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Sri Lanka's civil war came to a bloody end in May 2009, with the defeat of the Liberation Tigers of Tamil Eelam (LTTE) by Sri Lanka's armed forces on a small strip of land in the island's northeast. The conflict, the product of long-standing tensions between Sri Lanka's majority Sinhalese and minority Tamils over the latter's rights and place in society, had begun in the mid-1980s and ebbed and flowed for some twenty-five years, leading to seventy to eighty thousand deaths on both sides. Government repression of Tamil aspirations was matched with ruthless LTTE tactics, including suicide bombings of civilian targets; and for many years the LTTE controlled large parts of northern and eastern Sri Lanka.

The war's last phase was characterized by a large intensification of violence from September 2008 through May 2009, as the government deployed an impressive military force against LTTE-controlled areas by land, sea, and air. In the process, its armed forces attacked civilians and hospitals, and denied food and medicines to the population; the LTTE, for its part, refused to let civilians under its control cross to the safety of government-held areas. As a result, thousands of civilians in the north were killed and injured, and hundreds of thousands displaced from their homes and eventually interned in government camps. Nearly the whole LTTE leadership was killed in the process. International organizations, nongovernmental organizations (NGOs), and foreign media had little access to the conflict zone. The government took credit internationally for its success in defeating a terrorist movement and won a huge majority in the next election.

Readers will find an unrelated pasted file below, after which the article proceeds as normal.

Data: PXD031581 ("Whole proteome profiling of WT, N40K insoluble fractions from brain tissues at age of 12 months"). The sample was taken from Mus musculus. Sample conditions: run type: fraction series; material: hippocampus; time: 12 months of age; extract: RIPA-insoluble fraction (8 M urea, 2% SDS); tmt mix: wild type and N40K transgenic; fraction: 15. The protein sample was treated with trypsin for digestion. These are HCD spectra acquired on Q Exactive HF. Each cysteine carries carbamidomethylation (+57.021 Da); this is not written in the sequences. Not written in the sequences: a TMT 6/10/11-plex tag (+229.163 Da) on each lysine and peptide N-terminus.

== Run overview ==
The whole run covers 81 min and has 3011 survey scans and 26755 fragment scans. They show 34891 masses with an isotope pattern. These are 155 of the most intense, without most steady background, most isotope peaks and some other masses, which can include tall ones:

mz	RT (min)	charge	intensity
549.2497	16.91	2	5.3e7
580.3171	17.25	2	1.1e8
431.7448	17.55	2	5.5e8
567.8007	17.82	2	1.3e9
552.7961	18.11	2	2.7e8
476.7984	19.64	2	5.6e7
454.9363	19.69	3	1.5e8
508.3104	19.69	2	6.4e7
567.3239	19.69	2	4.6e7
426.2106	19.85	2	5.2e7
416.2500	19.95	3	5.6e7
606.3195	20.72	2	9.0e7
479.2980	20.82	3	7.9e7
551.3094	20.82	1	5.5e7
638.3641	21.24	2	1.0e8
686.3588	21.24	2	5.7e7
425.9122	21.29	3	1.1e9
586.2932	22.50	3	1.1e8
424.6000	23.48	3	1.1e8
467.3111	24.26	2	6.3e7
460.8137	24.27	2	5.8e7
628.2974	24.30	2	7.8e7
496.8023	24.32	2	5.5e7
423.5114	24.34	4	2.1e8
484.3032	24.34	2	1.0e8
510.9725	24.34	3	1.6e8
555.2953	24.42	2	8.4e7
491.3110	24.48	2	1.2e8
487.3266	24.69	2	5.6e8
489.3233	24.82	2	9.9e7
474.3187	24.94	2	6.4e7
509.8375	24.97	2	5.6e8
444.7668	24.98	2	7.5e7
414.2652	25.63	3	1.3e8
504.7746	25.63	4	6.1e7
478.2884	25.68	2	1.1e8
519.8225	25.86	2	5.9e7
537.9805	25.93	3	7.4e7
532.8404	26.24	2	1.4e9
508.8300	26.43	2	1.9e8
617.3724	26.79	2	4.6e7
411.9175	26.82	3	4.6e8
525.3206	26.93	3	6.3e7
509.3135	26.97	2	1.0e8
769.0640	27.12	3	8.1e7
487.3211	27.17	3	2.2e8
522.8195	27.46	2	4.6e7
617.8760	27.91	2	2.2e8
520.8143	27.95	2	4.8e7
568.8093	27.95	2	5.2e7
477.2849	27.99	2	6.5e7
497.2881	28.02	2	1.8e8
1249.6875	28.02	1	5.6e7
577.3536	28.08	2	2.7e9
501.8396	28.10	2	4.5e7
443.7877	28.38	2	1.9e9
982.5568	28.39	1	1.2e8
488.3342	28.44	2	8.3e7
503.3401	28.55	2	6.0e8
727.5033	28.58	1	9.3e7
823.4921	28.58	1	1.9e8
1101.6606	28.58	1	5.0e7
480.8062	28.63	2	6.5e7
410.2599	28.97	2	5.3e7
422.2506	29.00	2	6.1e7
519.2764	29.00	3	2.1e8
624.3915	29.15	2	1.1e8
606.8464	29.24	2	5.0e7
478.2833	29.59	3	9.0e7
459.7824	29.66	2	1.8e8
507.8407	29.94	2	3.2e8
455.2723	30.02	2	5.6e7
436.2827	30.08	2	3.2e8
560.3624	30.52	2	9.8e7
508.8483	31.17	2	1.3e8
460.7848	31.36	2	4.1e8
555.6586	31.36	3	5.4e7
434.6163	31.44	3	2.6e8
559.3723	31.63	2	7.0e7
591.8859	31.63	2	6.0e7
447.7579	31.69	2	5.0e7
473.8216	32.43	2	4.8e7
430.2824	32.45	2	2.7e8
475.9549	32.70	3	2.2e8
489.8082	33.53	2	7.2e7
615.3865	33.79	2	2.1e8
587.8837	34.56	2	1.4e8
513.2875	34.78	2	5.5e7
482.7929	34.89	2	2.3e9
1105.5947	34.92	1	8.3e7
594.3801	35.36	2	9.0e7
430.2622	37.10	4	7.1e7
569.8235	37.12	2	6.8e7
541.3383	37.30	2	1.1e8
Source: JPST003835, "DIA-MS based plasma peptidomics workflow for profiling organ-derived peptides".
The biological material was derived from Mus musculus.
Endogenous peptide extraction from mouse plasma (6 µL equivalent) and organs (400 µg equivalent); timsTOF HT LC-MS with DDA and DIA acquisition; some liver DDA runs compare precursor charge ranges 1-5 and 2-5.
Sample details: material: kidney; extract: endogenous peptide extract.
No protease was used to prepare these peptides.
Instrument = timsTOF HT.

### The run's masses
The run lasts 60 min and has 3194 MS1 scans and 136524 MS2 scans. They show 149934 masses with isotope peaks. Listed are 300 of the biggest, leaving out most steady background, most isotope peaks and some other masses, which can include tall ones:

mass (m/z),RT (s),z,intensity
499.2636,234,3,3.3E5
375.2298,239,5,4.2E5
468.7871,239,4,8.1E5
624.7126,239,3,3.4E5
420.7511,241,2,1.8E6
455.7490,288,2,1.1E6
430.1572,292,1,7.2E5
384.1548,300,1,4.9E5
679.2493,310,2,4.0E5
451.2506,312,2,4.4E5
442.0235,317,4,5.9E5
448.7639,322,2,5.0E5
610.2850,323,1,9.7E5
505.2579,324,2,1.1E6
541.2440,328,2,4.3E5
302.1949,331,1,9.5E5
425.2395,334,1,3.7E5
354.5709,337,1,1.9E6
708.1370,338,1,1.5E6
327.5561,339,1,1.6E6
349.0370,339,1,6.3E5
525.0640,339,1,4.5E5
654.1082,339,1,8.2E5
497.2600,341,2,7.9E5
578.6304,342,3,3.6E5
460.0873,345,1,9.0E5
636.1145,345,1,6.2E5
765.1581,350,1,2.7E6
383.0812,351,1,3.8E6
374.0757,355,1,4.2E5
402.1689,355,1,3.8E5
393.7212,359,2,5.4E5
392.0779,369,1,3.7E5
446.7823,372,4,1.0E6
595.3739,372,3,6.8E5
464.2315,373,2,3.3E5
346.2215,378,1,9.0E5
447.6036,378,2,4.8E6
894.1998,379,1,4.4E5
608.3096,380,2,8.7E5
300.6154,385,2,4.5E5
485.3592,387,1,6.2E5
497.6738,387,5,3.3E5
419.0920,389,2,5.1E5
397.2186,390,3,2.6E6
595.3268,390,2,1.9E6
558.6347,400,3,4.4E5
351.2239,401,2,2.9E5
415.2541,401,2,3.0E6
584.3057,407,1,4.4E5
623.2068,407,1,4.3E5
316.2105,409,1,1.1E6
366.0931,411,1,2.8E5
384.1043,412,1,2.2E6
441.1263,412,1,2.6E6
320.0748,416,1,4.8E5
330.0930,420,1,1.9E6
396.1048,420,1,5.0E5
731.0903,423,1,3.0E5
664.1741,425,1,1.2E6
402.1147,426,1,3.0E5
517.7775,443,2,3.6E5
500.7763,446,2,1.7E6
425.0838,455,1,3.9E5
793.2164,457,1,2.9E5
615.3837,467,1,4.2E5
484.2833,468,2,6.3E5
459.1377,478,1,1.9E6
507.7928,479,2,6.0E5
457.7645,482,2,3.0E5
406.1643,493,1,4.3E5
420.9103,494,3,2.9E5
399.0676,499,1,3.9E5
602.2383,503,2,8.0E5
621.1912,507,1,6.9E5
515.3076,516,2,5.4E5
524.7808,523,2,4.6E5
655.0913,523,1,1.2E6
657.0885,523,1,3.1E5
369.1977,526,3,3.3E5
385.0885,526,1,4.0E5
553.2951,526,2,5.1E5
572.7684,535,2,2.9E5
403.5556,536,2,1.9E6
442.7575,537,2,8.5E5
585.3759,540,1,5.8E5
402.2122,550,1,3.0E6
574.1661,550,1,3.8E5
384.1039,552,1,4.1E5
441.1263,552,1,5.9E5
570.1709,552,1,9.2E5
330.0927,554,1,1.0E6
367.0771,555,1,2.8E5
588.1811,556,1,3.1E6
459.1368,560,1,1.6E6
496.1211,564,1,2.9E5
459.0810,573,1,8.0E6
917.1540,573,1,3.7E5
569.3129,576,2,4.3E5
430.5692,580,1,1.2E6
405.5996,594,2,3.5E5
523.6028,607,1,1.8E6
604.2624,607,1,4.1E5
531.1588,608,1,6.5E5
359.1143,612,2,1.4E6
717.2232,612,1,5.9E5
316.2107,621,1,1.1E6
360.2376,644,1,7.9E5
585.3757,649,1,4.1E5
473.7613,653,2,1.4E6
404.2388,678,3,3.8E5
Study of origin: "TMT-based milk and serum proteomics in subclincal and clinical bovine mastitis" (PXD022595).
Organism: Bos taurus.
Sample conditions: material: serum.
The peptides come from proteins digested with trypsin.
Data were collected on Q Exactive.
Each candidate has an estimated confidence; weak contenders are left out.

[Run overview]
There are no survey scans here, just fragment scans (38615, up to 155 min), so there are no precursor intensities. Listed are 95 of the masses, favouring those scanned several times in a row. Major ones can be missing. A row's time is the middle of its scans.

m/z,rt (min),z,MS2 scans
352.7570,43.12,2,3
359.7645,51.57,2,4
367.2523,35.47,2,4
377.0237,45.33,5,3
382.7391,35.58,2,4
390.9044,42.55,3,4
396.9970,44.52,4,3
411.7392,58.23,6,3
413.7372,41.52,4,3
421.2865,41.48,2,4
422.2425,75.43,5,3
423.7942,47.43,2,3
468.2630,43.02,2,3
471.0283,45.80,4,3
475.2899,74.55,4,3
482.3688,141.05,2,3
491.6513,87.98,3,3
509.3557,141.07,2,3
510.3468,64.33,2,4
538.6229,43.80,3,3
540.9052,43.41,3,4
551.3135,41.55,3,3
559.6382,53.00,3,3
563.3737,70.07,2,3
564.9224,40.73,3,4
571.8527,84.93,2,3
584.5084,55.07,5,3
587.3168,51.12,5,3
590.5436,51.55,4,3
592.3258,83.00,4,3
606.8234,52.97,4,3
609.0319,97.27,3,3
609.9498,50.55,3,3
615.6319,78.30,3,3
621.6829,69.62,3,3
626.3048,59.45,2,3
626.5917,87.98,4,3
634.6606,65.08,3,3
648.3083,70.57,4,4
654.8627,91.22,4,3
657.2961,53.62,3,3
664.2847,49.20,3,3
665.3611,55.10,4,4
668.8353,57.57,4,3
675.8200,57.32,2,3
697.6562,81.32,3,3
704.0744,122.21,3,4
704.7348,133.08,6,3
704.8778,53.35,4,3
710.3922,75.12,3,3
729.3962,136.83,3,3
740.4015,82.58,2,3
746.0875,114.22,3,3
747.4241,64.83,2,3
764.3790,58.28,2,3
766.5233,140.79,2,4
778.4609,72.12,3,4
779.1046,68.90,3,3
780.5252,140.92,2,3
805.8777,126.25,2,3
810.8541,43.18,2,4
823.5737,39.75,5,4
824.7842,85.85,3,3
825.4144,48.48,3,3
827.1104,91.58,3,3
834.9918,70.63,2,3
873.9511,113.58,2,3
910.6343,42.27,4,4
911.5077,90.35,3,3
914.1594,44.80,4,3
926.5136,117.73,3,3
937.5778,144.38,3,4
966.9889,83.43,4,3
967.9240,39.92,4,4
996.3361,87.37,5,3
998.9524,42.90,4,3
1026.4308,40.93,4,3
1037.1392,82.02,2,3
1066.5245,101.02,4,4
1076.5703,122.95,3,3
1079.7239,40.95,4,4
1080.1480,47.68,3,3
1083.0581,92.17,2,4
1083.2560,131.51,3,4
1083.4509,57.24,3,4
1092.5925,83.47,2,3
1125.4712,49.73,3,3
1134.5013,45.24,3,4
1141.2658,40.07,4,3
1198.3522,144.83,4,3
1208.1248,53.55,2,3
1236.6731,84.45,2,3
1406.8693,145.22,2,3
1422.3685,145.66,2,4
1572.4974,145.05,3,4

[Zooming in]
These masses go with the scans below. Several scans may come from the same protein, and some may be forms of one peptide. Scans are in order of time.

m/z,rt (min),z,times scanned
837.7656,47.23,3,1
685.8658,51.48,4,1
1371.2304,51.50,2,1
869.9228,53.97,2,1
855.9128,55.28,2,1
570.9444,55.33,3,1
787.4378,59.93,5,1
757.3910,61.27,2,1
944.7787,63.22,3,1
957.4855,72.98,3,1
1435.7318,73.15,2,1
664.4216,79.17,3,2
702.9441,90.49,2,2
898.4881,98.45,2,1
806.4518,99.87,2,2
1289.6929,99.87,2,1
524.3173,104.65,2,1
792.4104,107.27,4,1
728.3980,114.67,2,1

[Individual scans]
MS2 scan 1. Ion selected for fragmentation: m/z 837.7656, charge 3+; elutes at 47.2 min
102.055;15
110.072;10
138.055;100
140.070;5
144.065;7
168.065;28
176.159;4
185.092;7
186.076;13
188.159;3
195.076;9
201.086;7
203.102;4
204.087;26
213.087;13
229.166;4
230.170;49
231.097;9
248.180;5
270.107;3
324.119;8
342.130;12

In such a scenario, is it possible to devise strategies to hold accountable those from both sides who committed abuses against civilians? This Current Development reviews the efforts by international actors to address accountability for the civilian deaths and injuries during the final stages of the conflict. It examines the reactions of the United Nations to the war; the work of the secretary-general's Panel of Experts on Accountability in Sri Lanka; and the follow-up to that report culminating in the passage of a resolution on Sri Lanka in the Human Rights Council in March 2012. My goal is to highlight the key issues of international law that have arisen and the approach taken by the UN system. The Sri Lanka case shows that, despite an impressive set of legal norms in place to deal with atrocities such as those committed in this conflict, the infusion of politics and the limitations of unprepared institutions can seriously delay prospects for accountability.


Reproduced with permission